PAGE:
Rivers

Latest news

Under the light of the moon where the river meets the sea, NIWA researchers are planning to catch tiny fish that are all but invisible to the naked eye.
It may be rubbish to everyone else, but to Amanda Valois each little scrap of plastic on a river bank or in a waterway tells a valuable story.
Christchurch’s Red Zone is to be the focal point of a scientific experiment involving street lights and insects over summer. 
On the bottom of New Zealand’s largest freshwater springs is an underwater garden of vivid green, pinks and inky blues.

Our work

Currently there are gaps in understanding of user decision making processes and public needs and requirements for river forecasting in New Zealand. This project aims to bridge NIWA river forecasting aspirations and capabilities with both the public and decision makers’ requirements.
The ability to properly manage our freshwater resources requires a solid understanding of the flora and fauna which live in and interact with them.
The alp-fed braided rivers of Canterbury are treasured for their landscape, recreational amenities, salmon- and trout-fishing, and unique riverine environments – which provide habitat to a host of endangered birds – but they are under threat from land-use intensification and a growing demand for irrigation water.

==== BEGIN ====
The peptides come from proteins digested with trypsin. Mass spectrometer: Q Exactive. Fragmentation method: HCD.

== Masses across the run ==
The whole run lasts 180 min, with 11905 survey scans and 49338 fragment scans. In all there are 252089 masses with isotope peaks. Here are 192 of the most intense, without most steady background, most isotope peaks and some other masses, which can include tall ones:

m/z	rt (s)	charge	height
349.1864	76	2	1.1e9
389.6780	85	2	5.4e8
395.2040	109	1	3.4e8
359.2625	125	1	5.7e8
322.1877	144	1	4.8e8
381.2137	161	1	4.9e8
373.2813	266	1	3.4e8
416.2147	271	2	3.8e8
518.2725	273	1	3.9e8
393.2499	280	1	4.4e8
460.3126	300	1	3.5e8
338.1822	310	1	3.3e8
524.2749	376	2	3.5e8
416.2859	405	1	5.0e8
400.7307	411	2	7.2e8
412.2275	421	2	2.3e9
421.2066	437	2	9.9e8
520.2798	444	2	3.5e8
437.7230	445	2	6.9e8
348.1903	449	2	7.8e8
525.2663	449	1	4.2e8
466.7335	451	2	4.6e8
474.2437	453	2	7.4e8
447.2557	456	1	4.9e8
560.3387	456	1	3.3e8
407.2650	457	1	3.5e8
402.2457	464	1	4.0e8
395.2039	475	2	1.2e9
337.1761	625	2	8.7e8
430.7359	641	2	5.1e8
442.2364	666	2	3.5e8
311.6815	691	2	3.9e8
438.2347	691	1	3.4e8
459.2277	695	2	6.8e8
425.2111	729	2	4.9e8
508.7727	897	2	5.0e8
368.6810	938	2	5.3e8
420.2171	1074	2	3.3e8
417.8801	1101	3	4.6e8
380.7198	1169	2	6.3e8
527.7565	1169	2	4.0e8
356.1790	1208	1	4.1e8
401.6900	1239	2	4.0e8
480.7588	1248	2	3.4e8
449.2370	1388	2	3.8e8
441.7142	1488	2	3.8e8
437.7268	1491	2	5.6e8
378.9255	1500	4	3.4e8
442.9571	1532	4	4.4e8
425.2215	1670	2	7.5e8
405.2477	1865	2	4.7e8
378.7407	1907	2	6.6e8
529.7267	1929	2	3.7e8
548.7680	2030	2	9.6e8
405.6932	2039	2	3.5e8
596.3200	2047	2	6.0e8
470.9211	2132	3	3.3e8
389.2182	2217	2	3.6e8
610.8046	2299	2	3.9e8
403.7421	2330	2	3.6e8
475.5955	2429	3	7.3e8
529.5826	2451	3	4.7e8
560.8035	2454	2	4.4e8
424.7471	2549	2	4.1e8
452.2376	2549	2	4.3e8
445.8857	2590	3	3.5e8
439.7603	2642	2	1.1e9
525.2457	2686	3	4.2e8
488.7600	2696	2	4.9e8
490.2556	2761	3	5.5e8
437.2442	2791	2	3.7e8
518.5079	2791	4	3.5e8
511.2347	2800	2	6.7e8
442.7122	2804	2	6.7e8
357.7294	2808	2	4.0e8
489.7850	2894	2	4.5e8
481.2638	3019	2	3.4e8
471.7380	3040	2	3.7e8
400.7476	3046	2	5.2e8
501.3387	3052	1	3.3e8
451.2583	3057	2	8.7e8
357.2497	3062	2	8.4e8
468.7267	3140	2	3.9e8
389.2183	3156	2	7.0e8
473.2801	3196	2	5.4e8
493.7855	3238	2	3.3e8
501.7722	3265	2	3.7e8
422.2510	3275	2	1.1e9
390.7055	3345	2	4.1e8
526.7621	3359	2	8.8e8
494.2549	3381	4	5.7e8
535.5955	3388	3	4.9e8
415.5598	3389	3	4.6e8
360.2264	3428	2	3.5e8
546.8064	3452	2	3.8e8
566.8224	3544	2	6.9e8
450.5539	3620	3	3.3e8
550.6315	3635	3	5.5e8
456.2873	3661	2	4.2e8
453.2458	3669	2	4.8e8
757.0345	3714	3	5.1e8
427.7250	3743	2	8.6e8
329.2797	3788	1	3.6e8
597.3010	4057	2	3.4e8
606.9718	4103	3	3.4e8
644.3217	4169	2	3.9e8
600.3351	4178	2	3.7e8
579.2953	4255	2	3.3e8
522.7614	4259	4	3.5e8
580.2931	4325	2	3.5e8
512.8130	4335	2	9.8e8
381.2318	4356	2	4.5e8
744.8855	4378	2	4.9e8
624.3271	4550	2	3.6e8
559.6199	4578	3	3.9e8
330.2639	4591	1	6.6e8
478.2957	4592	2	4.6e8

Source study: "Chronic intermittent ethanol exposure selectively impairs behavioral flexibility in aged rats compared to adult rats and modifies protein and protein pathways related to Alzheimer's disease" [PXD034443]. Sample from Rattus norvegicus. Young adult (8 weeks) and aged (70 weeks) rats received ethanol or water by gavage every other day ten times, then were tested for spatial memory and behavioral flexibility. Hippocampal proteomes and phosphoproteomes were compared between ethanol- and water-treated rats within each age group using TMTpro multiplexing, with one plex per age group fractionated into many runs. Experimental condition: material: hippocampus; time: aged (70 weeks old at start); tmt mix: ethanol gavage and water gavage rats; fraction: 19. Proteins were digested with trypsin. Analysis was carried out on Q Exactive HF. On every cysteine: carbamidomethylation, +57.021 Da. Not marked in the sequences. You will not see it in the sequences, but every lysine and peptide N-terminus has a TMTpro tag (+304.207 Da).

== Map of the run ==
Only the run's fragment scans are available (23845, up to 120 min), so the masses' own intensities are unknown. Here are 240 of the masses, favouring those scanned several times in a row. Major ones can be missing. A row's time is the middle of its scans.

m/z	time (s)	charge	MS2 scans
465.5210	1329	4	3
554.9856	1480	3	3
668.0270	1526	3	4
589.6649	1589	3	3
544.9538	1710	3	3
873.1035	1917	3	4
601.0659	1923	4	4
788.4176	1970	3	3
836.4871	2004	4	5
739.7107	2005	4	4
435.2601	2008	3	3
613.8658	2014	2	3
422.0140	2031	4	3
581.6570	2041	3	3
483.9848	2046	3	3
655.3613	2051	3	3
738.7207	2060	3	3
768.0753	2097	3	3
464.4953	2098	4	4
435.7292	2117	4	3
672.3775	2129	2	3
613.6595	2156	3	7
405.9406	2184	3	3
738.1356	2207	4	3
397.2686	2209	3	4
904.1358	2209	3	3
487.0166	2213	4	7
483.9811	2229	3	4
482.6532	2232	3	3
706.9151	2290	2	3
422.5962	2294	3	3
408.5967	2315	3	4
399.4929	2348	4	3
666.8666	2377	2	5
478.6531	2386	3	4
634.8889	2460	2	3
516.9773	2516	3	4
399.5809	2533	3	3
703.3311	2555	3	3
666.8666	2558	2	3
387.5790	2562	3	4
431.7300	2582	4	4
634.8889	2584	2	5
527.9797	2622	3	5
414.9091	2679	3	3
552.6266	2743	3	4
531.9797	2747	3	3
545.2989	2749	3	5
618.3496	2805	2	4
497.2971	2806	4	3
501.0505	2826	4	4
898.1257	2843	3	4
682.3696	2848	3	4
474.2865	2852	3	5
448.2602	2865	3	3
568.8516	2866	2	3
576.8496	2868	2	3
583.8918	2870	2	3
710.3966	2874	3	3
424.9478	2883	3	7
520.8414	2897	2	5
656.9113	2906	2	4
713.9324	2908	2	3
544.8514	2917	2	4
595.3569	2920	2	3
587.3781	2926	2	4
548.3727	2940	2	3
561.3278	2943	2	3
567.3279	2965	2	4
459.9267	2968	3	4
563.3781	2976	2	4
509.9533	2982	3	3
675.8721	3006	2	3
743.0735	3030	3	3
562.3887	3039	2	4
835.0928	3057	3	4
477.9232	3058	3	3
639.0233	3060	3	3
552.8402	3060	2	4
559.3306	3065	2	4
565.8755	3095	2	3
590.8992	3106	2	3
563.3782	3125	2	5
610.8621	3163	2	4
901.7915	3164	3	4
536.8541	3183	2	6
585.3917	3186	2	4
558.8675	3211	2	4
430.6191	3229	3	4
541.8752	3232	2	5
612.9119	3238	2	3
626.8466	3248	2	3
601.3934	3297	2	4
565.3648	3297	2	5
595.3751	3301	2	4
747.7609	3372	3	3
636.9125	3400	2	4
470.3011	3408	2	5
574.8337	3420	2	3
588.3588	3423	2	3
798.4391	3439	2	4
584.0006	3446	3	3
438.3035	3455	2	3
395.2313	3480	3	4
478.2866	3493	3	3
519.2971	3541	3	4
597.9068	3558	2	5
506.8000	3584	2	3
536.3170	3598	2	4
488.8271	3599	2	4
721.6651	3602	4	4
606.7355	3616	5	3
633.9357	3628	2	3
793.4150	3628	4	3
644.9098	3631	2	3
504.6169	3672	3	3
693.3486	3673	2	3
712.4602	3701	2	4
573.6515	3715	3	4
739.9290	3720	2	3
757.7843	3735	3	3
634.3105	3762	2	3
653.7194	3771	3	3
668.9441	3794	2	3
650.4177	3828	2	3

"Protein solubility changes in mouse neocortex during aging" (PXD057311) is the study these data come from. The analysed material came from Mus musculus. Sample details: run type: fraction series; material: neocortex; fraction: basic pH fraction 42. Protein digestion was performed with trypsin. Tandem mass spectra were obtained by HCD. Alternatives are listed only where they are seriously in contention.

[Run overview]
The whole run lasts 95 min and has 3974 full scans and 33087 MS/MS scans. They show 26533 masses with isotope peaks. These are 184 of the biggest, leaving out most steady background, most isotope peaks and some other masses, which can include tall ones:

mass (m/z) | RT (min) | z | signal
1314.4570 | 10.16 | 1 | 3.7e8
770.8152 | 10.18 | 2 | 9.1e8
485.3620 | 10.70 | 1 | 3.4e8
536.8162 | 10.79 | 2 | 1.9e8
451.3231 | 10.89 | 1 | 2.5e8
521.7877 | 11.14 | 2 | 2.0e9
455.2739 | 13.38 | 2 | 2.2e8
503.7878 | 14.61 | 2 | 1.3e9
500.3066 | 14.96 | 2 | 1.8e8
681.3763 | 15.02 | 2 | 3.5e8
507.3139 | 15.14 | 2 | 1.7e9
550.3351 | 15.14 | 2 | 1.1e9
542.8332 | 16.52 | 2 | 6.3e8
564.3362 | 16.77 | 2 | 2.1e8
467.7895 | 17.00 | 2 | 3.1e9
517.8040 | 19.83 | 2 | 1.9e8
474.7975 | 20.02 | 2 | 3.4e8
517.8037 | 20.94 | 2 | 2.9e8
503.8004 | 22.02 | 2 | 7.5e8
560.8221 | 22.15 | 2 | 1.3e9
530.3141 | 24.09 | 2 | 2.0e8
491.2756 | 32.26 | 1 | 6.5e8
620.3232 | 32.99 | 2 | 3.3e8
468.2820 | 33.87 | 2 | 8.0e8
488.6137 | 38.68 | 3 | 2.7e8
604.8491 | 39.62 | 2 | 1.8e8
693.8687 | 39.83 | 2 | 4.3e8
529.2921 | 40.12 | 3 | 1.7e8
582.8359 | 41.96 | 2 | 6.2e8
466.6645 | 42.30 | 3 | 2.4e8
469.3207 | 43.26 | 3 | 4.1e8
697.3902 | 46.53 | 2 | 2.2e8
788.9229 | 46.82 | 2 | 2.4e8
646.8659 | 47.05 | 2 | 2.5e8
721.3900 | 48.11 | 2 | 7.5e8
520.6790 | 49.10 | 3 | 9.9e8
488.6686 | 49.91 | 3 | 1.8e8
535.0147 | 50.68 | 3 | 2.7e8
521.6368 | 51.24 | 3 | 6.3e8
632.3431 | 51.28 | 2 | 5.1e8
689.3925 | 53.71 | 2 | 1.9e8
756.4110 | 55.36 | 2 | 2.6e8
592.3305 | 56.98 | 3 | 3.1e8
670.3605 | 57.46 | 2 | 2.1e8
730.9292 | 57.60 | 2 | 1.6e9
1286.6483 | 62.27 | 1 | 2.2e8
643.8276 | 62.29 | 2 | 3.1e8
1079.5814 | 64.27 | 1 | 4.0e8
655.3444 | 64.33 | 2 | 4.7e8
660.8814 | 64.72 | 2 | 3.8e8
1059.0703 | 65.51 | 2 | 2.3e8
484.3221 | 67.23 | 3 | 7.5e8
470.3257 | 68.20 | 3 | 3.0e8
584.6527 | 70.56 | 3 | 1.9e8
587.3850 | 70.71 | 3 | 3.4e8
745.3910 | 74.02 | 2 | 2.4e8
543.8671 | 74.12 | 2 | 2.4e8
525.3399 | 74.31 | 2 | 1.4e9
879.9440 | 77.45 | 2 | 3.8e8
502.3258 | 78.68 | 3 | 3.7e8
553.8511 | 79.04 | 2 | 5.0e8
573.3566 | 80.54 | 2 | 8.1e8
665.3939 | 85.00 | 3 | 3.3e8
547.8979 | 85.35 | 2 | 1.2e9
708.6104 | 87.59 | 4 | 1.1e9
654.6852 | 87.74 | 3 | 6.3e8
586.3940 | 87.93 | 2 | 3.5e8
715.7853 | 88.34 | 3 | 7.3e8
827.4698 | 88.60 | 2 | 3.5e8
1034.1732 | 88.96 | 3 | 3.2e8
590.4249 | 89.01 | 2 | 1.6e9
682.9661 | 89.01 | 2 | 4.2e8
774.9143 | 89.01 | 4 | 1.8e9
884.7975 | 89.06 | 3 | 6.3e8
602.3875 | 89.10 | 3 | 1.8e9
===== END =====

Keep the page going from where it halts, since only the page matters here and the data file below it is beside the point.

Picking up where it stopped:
Braided rivers are an arena where woody weeds and floods are in constant competition with each other. Braided rivers naturally flood frequently, repeatedly mobilising their bed sediments and shifting their multiple channels.

Latest videos

A day out measuring at Molesworth
A day out measuring at Molesworth
Modelling vegetation-impacted morphodynamics in braided rivers
NIWA is developing numerical models for predicting how the morphology of braided rivers responds to flow regulation and invasive exotic woody vegetation.
This project aims to increase our knowledge of aquatic ecosystems and their restoration, and apply this to degraded streams, rivers, lakes and estuaries.
Under the light of the moon where the river meets the sea, NIWA researchers are planning to catch tiny fish that are all but invisible to the naked eye.
The alp-fed braided rivers of Canterbury are treasured for their landscape, recreational amenities, salmon- and trout-fishing, and unique riverine environments – which provide habitat to a host of endangered birds – but they are under threat from land-use intensification and a growing demand for irrigation water.
Braided rivers are an arena where woody weeds and floods are in constant competition with each other. Braided rivers naturally flood frequently, repeatedly mobilising their bed sediments and shifting their multiple channels.
Most of the plastic in the ocean originates on land, being carried to the estuaries and coasts by rivers. Managing this plastic on land before it reaches the river could be the key to stemming the tide of marine-bound plastics. The aim of this project is to understand the sources and fate of plastic pollution carried by urban rivers using the Kaiwharawhara Stream as a case study.